You can always tell who's in the dock on Newsnight when Emily Maitlis is presenting.
Toby Young was very much in the dock last night.
She had past quotes lined up in evidence against him. She repeatedly contradicted and argued with him. She had that laugh in her voice. She demanded contrition. And she interrupted him 6 times.
She wasn't just interviewing Toby though. She was also sort-of interviewing Ian Dunt.
(She got Ian's name right, you'll doubtless be relieved to hear, with no 'Jeremy Hunt'-type misspeaks).
She interrupted Ian just once - and that was only so that she could get straight back to bringing the errant Toby Young to book.
No gotchas, no contradictions, came hurtling Ian's way.
In fact, Ian might as well have not been there. He didn't get much of a look-in, and could have had an early night instead.
This was because Emily kept the focus relentlessly on the accused, Toby Young, and because Emily was so intent on acting as chief prosecutor poor Ian Dunt was demoted to a mere eye-rolling witness for the prosecution.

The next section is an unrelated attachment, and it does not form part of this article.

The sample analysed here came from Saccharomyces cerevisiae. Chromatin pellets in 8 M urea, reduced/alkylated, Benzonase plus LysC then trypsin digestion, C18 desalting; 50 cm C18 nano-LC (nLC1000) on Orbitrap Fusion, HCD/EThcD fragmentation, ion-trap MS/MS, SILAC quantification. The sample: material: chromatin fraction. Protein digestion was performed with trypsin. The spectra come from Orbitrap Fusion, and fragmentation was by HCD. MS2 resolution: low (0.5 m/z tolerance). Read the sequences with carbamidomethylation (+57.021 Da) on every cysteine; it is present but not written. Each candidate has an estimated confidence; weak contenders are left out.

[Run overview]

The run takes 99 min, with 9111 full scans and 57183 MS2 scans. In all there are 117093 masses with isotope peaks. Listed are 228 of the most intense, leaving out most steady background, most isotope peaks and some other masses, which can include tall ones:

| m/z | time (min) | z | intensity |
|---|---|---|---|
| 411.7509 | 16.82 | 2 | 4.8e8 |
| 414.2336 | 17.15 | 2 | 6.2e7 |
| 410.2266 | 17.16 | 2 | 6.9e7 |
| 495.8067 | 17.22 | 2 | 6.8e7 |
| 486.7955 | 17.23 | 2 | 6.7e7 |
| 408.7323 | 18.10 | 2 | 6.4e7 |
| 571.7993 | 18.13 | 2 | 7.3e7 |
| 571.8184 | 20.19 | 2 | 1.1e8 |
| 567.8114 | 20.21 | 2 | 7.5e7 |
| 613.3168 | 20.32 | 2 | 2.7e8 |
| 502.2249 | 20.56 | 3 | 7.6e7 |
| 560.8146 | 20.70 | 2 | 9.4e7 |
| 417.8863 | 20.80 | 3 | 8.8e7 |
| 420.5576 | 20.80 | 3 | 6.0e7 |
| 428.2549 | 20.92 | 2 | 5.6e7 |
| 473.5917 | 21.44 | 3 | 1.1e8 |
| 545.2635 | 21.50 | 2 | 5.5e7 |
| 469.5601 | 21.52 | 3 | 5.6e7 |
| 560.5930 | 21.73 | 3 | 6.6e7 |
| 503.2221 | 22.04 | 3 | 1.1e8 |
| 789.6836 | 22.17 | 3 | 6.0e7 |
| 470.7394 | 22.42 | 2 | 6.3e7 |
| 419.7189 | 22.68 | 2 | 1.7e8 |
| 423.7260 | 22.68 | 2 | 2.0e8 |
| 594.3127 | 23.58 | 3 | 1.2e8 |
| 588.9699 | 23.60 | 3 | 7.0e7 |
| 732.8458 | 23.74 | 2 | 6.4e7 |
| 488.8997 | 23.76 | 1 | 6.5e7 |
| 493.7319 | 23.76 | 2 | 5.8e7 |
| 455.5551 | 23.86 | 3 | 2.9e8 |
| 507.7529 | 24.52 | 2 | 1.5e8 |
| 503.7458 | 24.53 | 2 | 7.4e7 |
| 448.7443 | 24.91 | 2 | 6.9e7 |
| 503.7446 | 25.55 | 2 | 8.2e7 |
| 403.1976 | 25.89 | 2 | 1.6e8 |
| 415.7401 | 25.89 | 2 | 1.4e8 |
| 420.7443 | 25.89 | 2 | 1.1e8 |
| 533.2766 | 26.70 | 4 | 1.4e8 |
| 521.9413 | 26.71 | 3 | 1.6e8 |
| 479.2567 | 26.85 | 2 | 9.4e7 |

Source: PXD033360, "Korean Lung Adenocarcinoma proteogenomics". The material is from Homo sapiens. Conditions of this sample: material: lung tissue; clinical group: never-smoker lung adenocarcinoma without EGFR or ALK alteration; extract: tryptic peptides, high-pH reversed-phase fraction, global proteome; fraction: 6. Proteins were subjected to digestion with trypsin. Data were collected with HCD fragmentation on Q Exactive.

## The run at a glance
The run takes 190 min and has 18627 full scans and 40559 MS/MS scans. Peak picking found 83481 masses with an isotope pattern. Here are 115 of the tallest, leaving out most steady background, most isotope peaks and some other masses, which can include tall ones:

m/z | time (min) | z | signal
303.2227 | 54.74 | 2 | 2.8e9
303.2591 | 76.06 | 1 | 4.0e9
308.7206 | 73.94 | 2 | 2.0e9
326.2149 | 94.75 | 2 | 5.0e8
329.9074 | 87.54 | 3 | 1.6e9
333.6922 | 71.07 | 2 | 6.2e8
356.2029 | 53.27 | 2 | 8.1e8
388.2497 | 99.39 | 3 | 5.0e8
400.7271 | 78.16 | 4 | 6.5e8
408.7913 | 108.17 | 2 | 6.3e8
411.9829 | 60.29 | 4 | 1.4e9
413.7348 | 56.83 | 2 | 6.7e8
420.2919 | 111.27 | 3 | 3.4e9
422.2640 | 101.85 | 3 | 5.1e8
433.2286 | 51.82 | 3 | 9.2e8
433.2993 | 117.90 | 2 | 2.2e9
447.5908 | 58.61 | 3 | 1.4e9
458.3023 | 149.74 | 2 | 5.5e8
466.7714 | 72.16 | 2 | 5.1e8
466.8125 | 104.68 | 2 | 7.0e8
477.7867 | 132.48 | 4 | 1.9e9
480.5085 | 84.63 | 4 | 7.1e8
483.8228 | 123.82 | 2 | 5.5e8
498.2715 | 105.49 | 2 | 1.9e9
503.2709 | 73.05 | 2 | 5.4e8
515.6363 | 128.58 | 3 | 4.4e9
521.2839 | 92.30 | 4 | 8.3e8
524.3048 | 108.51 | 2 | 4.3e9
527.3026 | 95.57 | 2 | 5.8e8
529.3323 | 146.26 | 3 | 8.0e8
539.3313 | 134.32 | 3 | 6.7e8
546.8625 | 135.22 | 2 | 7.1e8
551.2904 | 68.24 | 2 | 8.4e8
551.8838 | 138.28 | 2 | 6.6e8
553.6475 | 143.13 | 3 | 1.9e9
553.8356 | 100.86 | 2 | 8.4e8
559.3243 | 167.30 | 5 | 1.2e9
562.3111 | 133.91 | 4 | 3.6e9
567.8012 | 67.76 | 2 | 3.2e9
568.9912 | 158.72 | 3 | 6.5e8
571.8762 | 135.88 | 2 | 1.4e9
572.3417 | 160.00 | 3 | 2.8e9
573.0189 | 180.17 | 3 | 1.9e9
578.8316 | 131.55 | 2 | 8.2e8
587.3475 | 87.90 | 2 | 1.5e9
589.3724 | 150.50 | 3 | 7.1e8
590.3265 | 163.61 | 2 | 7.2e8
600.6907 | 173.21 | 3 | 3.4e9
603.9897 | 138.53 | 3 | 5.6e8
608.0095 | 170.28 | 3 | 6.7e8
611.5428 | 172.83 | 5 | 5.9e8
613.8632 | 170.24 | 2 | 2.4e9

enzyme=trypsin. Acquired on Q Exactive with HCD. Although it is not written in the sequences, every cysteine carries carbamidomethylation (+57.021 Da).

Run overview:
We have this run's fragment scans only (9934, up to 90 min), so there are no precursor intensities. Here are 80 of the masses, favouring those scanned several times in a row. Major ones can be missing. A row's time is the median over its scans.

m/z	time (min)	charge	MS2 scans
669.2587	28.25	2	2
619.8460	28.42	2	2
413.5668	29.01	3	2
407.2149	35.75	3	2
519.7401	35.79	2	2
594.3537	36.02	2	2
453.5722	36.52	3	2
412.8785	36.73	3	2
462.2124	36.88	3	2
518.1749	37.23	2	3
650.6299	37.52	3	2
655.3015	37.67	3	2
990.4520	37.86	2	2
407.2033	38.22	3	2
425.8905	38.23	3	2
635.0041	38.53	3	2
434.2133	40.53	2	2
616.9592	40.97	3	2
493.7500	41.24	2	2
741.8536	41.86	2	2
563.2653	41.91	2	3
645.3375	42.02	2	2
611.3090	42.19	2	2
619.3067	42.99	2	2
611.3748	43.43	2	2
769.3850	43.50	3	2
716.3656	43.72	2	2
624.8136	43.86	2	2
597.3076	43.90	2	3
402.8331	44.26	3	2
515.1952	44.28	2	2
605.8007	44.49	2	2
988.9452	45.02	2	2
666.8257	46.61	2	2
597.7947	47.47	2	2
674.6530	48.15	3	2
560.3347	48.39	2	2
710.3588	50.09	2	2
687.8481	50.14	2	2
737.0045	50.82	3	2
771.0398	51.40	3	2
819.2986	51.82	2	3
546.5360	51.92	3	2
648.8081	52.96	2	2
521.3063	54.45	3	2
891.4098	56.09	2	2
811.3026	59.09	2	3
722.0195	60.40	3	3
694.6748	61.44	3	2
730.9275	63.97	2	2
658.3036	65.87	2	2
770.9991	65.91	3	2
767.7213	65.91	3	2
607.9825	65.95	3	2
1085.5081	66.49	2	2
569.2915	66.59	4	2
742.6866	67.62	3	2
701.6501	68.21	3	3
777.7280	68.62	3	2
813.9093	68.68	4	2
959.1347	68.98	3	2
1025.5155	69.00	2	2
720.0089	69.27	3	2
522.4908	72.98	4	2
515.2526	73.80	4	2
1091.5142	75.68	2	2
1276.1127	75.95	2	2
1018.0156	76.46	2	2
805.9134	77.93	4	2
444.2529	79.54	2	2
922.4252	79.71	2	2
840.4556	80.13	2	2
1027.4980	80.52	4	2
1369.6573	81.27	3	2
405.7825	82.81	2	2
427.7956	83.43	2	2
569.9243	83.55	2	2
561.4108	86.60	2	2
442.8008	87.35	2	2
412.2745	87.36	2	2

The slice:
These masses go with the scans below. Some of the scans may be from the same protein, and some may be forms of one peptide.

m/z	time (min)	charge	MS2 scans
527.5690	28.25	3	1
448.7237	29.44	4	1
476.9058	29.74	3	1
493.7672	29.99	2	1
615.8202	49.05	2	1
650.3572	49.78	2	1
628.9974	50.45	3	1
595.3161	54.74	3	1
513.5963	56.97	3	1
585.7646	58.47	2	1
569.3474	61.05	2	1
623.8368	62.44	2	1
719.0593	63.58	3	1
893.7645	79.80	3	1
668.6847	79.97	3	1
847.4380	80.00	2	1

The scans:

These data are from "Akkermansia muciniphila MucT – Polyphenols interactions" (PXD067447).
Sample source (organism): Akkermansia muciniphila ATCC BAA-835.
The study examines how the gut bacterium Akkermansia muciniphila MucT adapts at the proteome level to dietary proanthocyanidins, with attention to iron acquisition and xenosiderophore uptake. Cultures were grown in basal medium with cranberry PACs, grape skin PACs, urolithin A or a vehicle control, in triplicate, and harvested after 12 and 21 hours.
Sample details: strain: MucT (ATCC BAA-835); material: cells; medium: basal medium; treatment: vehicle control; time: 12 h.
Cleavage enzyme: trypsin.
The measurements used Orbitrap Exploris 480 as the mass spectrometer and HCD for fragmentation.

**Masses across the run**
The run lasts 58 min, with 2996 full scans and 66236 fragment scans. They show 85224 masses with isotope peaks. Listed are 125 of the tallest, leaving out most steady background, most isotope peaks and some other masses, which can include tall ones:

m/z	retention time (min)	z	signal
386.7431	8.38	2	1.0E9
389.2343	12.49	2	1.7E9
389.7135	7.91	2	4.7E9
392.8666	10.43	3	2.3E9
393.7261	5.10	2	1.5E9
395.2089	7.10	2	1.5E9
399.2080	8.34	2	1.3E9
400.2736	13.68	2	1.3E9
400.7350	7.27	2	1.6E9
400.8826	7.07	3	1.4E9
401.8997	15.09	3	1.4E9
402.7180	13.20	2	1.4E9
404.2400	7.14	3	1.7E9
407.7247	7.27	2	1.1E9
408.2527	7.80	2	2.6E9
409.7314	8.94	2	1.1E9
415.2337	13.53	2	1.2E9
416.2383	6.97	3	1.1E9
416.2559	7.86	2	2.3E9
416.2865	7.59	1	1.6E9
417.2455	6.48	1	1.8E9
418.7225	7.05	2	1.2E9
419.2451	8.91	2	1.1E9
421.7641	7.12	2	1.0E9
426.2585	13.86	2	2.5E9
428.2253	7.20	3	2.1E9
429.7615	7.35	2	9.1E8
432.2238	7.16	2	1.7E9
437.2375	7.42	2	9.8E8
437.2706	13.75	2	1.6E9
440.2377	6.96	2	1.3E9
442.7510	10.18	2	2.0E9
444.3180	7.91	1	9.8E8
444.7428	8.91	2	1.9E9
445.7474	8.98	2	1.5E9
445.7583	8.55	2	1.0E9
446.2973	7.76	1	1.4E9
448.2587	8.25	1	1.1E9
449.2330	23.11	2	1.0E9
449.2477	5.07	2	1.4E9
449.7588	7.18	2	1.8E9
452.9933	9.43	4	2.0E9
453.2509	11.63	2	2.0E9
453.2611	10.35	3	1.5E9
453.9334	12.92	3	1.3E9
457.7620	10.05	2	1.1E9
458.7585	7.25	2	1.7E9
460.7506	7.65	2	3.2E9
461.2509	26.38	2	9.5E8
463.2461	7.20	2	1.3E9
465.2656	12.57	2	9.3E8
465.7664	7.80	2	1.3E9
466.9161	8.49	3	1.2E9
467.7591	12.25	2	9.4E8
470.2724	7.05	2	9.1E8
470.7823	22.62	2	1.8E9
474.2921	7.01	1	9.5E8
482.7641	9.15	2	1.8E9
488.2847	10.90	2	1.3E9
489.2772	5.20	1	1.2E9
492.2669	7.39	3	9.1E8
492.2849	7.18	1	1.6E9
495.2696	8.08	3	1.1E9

Alternative arguments regarding this encounter, however, run as follows:
1. 'Toby Young shouldn't have been allowed on, and the BBC disgraced itself by even giving him airtime. He's a dangerous, ignorant liar. It's like Nigel Farage all over again.'
2. 'Toby Young deserved to be treated like criminal and Ian Dunt a mere witness in this case because, Toby Young is akin to a flat-earther, and - during a pandemic - a dangerous flat-earther as far as Covid goes. So, if interviewed, he should be proved guilty at every opportunity and convicted. Emily was doing her duty.'
What I wonder is why Toby agreed to go on. He's not naïve. Surely he knew what was coming. It was the deadest of dead certs. Self-confidence maybe? (One for his Spectator column if so).